MLA Citation: Bloomfield, Louis A. "Question 1308"
How Everything Works 11 Dec 2017. 11 Dec 2017 <http://howeverythingworks.org/print1.php?QNum=1308>.
1308. Why is it that when you stand in front of a flat mirror, your image is reversed horizontally (left-right) but remains the same vertically (up-down)? — CC, Martinsville, NJ
A mirror doesn't really flip your image horizontally or vertically. After all, the image of your head is still on top and the image of your left hand is still on the left. What the mirror does flip is which way your image is facing. For example, if you were facing north, then your image is facing south. This front-back reversal makes your image fundamentally different from you in the same way a left shoe is fundamentally different from a right shoe. No matter how you arrange those two shoes, they'll always be reversed in one direction. Similarly, no matter how you arrange yourself and your image, they'll always be reversed in one direction.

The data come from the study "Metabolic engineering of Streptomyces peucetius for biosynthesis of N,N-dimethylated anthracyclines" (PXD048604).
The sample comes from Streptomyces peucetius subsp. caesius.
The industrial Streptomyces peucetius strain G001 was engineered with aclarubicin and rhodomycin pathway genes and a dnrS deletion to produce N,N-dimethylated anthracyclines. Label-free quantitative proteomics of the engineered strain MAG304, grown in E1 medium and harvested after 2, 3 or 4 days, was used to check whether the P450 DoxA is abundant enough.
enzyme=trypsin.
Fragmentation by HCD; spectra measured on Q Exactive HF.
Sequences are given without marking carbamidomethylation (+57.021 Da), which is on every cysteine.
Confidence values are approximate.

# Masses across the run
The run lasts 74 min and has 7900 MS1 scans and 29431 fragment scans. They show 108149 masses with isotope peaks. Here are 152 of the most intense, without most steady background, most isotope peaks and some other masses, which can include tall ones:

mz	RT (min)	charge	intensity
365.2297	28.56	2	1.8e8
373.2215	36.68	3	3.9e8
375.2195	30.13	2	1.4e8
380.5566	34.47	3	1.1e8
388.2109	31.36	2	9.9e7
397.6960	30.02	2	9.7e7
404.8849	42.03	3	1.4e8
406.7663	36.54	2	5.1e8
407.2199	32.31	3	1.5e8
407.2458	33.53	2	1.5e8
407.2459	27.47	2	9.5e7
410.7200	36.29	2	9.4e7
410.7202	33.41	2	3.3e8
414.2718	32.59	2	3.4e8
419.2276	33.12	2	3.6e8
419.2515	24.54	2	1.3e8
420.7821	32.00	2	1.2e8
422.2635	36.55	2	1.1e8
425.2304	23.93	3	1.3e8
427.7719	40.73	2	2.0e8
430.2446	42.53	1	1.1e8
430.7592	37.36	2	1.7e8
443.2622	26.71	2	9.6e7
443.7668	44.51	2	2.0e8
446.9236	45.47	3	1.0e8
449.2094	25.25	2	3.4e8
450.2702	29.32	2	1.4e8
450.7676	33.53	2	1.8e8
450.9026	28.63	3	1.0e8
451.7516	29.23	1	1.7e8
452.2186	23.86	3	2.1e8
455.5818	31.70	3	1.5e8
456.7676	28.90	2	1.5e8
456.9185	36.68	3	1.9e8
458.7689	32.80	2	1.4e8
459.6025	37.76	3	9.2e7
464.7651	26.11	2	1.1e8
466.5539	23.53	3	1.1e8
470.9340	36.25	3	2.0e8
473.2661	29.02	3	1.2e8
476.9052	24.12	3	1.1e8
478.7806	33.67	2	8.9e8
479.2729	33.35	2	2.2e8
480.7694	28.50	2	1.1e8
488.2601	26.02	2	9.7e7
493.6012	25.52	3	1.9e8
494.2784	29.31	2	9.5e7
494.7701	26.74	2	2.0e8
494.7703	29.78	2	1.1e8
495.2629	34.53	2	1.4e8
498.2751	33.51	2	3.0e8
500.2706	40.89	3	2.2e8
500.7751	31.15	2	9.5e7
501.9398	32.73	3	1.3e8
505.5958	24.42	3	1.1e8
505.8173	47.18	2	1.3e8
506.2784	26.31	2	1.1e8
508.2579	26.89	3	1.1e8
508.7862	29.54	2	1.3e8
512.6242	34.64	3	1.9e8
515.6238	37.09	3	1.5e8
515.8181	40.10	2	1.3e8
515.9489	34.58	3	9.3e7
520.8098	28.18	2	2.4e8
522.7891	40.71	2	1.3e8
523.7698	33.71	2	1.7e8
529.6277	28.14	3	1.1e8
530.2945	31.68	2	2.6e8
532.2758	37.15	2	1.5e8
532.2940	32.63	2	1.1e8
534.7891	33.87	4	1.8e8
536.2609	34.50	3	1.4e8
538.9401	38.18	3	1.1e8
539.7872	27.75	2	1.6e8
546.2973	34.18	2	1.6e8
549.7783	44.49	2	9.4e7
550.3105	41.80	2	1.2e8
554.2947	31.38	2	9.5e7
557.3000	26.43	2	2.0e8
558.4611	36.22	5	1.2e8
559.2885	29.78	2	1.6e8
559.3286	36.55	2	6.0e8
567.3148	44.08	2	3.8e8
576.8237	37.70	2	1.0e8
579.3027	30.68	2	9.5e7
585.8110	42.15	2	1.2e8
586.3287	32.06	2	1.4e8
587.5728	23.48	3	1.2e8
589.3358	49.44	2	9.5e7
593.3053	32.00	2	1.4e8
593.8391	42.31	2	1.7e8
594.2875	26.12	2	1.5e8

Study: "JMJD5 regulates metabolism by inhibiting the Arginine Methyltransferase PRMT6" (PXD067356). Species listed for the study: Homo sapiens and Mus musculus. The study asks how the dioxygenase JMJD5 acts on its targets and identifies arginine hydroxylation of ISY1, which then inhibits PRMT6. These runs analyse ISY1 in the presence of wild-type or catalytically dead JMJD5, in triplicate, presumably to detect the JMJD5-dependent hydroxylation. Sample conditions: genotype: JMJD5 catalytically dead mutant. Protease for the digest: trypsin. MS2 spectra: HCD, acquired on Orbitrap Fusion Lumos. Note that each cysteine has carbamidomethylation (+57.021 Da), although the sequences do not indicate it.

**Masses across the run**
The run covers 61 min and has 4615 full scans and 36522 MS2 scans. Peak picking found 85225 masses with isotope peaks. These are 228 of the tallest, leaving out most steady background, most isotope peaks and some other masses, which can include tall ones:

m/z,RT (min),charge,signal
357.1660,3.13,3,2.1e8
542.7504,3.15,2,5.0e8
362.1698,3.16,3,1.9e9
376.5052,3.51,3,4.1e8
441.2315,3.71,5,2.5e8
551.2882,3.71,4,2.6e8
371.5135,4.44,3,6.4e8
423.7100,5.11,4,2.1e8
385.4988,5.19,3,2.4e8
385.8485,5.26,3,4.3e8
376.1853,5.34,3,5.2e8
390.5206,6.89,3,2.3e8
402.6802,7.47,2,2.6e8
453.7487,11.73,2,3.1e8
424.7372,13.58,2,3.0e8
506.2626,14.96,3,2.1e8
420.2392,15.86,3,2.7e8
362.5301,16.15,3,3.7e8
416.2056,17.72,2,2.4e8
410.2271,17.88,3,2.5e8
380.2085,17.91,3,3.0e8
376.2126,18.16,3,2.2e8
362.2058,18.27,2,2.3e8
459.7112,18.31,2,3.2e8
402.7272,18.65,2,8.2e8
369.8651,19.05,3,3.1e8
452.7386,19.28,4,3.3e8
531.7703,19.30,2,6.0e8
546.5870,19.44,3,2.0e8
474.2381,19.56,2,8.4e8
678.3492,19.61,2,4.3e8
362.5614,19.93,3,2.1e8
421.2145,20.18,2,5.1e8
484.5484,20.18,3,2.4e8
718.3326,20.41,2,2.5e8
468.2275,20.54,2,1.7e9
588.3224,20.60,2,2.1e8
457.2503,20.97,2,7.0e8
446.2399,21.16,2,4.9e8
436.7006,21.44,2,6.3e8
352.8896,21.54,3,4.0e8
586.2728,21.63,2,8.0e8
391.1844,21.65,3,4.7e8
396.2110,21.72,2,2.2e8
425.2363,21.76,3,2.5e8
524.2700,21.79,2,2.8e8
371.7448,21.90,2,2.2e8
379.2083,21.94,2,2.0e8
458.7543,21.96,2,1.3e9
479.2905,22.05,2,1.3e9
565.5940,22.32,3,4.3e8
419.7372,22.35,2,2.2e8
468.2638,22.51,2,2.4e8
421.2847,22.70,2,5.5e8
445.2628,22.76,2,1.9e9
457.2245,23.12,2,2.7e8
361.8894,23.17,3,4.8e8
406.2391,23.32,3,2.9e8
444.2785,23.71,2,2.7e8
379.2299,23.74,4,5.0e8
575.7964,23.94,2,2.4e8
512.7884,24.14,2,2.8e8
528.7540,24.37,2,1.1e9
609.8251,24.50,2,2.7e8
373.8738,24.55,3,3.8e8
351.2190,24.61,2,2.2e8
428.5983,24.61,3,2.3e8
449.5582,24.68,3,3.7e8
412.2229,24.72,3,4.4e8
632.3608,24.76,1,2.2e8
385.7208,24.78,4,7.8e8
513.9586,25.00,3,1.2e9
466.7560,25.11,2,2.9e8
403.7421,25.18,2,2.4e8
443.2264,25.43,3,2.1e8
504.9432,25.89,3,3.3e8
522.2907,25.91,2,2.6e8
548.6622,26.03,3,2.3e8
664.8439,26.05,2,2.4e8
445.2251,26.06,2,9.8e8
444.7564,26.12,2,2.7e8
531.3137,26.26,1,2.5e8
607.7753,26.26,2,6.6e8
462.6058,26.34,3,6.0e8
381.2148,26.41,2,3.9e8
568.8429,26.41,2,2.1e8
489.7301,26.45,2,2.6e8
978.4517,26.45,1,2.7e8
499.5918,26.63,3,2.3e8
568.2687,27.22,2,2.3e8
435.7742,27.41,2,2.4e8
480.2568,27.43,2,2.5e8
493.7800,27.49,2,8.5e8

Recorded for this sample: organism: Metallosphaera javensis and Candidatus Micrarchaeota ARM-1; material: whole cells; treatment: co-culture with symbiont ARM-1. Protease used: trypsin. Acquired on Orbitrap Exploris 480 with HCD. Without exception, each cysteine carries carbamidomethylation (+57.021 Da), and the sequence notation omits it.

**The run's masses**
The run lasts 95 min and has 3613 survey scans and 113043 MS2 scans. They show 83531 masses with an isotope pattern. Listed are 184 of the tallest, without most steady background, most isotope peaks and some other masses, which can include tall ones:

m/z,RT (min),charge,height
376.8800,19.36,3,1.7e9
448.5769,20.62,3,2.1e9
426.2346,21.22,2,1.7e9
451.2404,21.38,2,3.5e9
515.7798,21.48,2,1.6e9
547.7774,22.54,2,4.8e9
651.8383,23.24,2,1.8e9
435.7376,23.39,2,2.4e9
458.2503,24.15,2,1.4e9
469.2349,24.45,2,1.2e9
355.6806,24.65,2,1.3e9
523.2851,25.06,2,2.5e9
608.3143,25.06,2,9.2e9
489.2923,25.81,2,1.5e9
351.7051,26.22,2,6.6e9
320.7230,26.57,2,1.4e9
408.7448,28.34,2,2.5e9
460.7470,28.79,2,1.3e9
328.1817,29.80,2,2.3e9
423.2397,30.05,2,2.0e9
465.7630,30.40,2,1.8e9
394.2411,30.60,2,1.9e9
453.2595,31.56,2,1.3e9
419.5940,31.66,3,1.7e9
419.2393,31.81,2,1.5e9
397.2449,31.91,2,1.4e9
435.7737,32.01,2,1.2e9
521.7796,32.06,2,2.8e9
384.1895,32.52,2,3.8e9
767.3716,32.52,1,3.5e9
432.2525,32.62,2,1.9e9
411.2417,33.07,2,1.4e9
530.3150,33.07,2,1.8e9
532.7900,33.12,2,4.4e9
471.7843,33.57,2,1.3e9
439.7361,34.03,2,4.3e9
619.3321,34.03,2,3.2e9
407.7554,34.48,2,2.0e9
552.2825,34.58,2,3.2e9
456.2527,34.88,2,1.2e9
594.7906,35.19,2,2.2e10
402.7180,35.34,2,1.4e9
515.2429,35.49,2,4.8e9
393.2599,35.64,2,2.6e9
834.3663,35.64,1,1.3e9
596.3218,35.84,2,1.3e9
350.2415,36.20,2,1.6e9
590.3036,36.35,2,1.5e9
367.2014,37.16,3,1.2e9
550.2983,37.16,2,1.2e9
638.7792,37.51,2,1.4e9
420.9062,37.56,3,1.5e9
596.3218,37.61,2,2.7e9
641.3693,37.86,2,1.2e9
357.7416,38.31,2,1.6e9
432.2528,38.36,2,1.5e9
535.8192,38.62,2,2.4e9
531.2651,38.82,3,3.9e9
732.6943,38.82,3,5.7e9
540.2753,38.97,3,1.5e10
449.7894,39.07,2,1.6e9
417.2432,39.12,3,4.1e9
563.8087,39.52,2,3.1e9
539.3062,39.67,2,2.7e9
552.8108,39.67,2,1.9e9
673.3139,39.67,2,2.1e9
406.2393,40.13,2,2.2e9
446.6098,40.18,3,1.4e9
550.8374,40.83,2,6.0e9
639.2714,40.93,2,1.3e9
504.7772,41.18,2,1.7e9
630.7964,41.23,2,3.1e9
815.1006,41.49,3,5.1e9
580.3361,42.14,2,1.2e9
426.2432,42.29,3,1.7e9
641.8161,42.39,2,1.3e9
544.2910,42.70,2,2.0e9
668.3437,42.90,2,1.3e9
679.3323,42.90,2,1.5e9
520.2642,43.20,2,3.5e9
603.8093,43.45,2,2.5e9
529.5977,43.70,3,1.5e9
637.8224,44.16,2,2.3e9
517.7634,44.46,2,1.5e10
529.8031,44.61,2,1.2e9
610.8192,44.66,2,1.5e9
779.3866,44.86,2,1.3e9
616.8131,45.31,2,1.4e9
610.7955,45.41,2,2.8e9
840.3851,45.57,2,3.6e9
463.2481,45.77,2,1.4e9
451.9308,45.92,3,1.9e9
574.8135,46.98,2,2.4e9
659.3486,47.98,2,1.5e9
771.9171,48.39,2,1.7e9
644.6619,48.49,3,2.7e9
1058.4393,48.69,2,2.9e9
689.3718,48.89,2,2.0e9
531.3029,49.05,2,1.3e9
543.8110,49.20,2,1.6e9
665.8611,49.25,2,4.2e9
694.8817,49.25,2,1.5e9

While you're looking at your image, the reversed direction is the forward-backward direction. But it's natural to imagine yourself in the place of your image. To do this you imagine turning around to face in the direction that your image is facing. When you turn in this manner, you mentally eliminate the forward-backward reversal but introduce a new reversal in its place: a left-right reversal. If you were to imagine standing on your head instead, you would still eliminate the forward-backward reversal but would now introduce an up-down reversal. Since it's hard to imagine standing on your head in order to face in the direction your image is facing, you tend to think only about turning around. It's this imagined turning around that leads you to say that your image is reversed horizontally.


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